Q. I was planning to spray the Bermuda grass that was invading my flower garden with the contact herbicide, Vantage. Now the freeze has changed it from green to brown foliage. Does that mean that the contact herbicide wont work anymore this season? If not, will the Bermuda grass weeds be back again in the spring?
A. Yes, that means the herbicide will not be effective on the grass that turned brown from the freeze. Yes, it also means that the Bermuda grass will return to the garden in the spring! Of course, you can expect Bermuda grass to renew its invasions of gardens even if you kill it with Vantage and other grass-killing contact herbicides. It just takes the weeds longer if you kill the current plants. Bermuda grass is persistent.
Q. Our favorite nursery already has onion plants available. There are 6 different varieties including 2 selections of each color red, yellow, and white. Is it time to plant onions? What is the best variety? I only have room for one variety, there seem to be 50 plants in every bundle.
A. If you only have room for one variety select the yellow 1015s or the Legacy, an improved version of the 1015. Plant now. Prepare the soil by incorporating 2 inches of mulch and 10 cups of slow-release lawn fertilizer (19-5-9) for each 100 sq. ft. of bed. Place the onion plants every 4 inches is the row and plan on thinning out every other one for green onions before mid-March. The full-size plants will be ready to harvest by mid- May.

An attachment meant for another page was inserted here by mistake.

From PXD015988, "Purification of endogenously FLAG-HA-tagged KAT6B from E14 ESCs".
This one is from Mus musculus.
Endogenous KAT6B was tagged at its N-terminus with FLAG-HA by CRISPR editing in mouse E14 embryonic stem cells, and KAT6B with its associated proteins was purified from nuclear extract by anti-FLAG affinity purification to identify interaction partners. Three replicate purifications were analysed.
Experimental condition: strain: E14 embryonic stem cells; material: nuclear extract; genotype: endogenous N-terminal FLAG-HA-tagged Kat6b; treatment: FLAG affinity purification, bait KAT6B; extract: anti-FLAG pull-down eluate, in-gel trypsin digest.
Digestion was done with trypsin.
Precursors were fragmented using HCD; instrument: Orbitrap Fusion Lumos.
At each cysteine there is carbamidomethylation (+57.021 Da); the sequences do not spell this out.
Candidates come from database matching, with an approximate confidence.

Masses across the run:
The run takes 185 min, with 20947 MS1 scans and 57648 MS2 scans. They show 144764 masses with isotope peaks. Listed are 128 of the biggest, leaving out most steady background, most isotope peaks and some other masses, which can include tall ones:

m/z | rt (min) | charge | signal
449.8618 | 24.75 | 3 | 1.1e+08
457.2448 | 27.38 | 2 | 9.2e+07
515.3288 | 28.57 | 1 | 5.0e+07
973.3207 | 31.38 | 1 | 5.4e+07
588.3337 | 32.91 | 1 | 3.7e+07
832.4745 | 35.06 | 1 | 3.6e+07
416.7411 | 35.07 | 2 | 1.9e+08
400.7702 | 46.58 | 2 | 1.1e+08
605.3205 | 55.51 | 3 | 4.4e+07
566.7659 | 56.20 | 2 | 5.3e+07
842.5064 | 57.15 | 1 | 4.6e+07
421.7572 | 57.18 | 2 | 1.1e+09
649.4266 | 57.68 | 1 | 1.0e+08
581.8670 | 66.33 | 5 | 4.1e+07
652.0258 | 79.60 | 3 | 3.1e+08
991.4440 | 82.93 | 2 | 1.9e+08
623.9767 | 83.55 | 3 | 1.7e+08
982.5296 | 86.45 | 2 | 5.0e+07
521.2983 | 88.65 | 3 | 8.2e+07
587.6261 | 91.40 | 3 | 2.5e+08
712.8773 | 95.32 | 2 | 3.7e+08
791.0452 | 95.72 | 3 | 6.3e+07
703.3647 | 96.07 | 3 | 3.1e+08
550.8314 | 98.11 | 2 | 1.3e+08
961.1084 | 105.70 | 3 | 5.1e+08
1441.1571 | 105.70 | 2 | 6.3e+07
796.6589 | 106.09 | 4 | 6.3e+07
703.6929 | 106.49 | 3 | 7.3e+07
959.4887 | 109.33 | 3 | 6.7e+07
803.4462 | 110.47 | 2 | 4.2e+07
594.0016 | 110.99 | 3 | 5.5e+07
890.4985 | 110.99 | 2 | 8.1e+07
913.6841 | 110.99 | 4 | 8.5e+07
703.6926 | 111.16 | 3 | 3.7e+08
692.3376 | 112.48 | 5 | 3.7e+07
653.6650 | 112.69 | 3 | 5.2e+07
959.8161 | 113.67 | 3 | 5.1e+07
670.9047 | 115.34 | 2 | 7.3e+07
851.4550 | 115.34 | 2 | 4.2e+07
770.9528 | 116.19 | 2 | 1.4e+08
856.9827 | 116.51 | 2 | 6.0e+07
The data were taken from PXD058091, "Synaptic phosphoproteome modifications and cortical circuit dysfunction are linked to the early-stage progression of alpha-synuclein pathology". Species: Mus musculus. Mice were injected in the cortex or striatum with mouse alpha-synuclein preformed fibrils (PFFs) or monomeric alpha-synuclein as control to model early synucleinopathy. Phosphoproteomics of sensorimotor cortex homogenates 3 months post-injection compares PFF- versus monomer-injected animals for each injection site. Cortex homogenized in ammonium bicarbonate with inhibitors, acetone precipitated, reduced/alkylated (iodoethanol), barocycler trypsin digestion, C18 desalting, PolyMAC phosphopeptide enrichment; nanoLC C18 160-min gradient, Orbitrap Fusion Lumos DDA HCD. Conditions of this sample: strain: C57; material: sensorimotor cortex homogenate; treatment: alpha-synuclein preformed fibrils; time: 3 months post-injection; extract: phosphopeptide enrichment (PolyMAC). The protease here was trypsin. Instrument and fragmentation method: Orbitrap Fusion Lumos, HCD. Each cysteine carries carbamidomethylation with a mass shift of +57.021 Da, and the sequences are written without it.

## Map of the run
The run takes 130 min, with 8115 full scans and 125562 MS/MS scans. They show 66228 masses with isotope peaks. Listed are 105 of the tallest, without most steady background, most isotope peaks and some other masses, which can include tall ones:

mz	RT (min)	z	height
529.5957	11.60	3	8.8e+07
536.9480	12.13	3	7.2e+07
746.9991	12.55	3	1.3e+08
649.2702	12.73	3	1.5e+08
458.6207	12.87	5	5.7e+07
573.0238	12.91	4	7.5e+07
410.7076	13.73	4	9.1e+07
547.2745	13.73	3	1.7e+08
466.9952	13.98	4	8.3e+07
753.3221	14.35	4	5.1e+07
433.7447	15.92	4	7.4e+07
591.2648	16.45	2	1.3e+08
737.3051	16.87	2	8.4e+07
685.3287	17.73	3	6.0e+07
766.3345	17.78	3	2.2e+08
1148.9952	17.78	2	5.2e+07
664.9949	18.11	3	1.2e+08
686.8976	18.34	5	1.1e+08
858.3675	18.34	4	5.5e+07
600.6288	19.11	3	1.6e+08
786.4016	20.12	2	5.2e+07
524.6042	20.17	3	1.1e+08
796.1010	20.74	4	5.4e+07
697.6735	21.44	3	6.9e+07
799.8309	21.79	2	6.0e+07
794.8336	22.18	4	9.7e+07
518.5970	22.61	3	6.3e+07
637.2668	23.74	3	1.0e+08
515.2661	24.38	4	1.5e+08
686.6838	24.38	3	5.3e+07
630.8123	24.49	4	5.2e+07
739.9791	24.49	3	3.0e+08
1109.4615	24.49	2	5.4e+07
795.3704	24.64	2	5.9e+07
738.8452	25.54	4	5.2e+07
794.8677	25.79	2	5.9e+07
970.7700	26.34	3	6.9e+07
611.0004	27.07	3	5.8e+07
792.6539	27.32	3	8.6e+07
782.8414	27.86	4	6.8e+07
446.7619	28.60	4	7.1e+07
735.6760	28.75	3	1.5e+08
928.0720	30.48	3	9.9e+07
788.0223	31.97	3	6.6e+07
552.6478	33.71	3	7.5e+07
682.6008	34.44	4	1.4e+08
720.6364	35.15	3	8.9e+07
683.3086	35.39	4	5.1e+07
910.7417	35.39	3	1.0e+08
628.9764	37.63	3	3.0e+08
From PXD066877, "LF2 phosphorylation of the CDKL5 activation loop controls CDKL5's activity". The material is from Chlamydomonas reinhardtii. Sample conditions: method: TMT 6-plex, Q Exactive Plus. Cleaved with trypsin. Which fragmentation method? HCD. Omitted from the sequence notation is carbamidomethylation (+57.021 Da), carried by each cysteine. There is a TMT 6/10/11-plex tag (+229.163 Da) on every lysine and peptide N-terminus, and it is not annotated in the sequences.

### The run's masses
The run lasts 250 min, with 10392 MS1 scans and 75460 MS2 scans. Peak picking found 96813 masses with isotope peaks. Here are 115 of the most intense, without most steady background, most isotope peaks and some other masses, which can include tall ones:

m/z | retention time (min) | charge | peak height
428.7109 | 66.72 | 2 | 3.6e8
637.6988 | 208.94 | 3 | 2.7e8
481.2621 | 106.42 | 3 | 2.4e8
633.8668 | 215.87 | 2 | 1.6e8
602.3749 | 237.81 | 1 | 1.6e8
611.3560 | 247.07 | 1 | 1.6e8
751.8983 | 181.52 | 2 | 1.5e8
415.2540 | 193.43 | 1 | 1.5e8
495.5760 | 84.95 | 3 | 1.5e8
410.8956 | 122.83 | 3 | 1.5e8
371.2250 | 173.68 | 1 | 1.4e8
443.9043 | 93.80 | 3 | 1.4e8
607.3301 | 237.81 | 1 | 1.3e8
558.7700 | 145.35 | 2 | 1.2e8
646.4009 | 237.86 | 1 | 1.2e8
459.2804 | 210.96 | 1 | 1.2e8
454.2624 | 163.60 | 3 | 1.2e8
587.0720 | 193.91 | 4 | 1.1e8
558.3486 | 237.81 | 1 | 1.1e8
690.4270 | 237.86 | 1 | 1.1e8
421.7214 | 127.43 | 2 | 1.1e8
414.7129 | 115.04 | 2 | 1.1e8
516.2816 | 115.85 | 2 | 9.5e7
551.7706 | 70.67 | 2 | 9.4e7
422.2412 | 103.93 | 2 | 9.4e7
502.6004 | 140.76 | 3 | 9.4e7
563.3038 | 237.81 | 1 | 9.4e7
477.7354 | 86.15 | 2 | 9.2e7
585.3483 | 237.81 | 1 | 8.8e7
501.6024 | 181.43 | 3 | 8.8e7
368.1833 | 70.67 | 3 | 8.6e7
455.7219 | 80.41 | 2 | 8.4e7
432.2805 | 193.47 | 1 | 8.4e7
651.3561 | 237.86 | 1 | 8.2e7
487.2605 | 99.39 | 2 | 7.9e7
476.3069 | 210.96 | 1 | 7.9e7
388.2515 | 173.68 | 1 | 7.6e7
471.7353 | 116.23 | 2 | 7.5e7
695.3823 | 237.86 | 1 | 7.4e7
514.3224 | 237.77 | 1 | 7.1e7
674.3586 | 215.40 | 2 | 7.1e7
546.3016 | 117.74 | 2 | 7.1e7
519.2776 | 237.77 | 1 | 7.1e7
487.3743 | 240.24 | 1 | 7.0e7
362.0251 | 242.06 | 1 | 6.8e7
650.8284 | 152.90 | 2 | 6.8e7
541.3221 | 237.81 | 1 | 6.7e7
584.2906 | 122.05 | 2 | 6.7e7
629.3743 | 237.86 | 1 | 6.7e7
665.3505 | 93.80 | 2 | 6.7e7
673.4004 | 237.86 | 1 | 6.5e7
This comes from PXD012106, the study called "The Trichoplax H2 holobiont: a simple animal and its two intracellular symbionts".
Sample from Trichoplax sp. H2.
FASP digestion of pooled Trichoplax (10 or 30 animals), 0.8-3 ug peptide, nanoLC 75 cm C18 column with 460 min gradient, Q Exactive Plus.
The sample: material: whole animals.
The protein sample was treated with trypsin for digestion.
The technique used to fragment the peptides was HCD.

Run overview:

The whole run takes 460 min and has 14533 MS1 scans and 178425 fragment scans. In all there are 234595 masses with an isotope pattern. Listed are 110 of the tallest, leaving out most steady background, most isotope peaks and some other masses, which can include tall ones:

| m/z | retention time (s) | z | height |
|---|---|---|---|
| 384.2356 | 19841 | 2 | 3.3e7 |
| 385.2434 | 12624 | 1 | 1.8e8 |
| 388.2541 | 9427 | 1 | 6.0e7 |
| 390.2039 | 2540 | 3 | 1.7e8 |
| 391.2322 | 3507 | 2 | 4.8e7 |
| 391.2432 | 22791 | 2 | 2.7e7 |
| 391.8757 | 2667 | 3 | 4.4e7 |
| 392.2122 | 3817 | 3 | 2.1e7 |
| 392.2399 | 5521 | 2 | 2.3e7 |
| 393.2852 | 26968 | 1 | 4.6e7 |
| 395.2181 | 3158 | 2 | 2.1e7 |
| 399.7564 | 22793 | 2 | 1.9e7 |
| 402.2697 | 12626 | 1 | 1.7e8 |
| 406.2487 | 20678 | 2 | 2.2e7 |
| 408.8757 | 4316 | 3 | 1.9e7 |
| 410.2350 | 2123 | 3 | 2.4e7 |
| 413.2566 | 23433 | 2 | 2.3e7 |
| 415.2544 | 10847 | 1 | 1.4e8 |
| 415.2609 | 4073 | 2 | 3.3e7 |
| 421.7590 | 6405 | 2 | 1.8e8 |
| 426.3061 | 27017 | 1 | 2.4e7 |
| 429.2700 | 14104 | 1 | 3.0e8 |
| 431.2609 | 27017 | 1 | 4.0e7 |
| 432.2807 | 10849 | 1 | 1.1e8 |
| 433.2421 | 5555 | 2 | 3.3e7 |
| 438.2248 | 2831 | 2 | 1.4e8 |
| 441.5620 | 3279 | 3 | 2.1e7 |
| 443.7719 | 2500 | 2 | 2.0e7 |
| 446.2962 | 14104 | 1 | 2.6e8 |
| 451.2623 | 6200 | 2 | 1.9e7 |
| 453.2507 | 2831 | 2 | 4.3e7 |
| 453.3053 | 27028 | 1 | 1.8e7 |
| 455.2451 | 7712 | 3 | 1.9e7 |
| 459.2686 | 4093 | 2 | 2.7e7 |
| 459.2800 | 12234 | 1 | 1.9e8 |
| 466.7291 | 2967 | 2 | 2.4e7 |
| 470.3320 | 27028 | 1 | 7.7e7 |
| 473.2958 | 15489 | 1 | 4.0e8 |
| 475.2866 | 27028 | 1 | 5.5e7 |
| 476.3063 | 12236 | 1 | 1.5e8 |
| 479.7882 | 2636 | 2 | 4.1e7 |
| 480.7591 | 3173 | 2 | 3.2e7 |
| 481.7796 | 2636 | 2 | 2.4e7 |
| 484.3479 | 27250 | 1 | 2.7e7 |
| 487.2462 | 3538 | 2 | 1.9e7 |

Q. Our red oak and pecan leaves are laying on the lawn now. What is this blasphemy I am hearing about letting them decompose in place?
A. Unless you have an overwhelming quantity of leaves (8 inches deep) they will decompose on the lawn to replace nutrients and provide organic material for the lawn grass. Speed up the decomposition by running the leaves over with the lawn mower. Other environmentally sound strategies are to use the leaves as mulch in the shrub border or for raw material in the compost pile. It is a waste of good organic material to send them off to the landfill.
Q. Which of the shadeloving winter annuals – cyclamen or primula, is the most cold hardy? They are both so expensive that I don’t want to gamble on losing them to a freeze.
A. Both are relatively cold hardy but in my experience the primula is slightly more cold hardy. Neither were hurt in the record cold on November 14 in my landscape (23 degrees) even though I failed to cover them. Usually I like to put a layer of Insulate over the blooms when temps under 32 degrees are forecast. The foliage isn’t vulnerable, but the blooms can be knocked off and they are slow to return.
Q. Do we dare apply sod to our new home now? Or should we wait until next spring?
A. In South Texas there is very little chance of freeze damage to a new sod applied now as long as the grass is obtained from a reliable source, the soil is prepared, the sod is rolled, and it can be watered.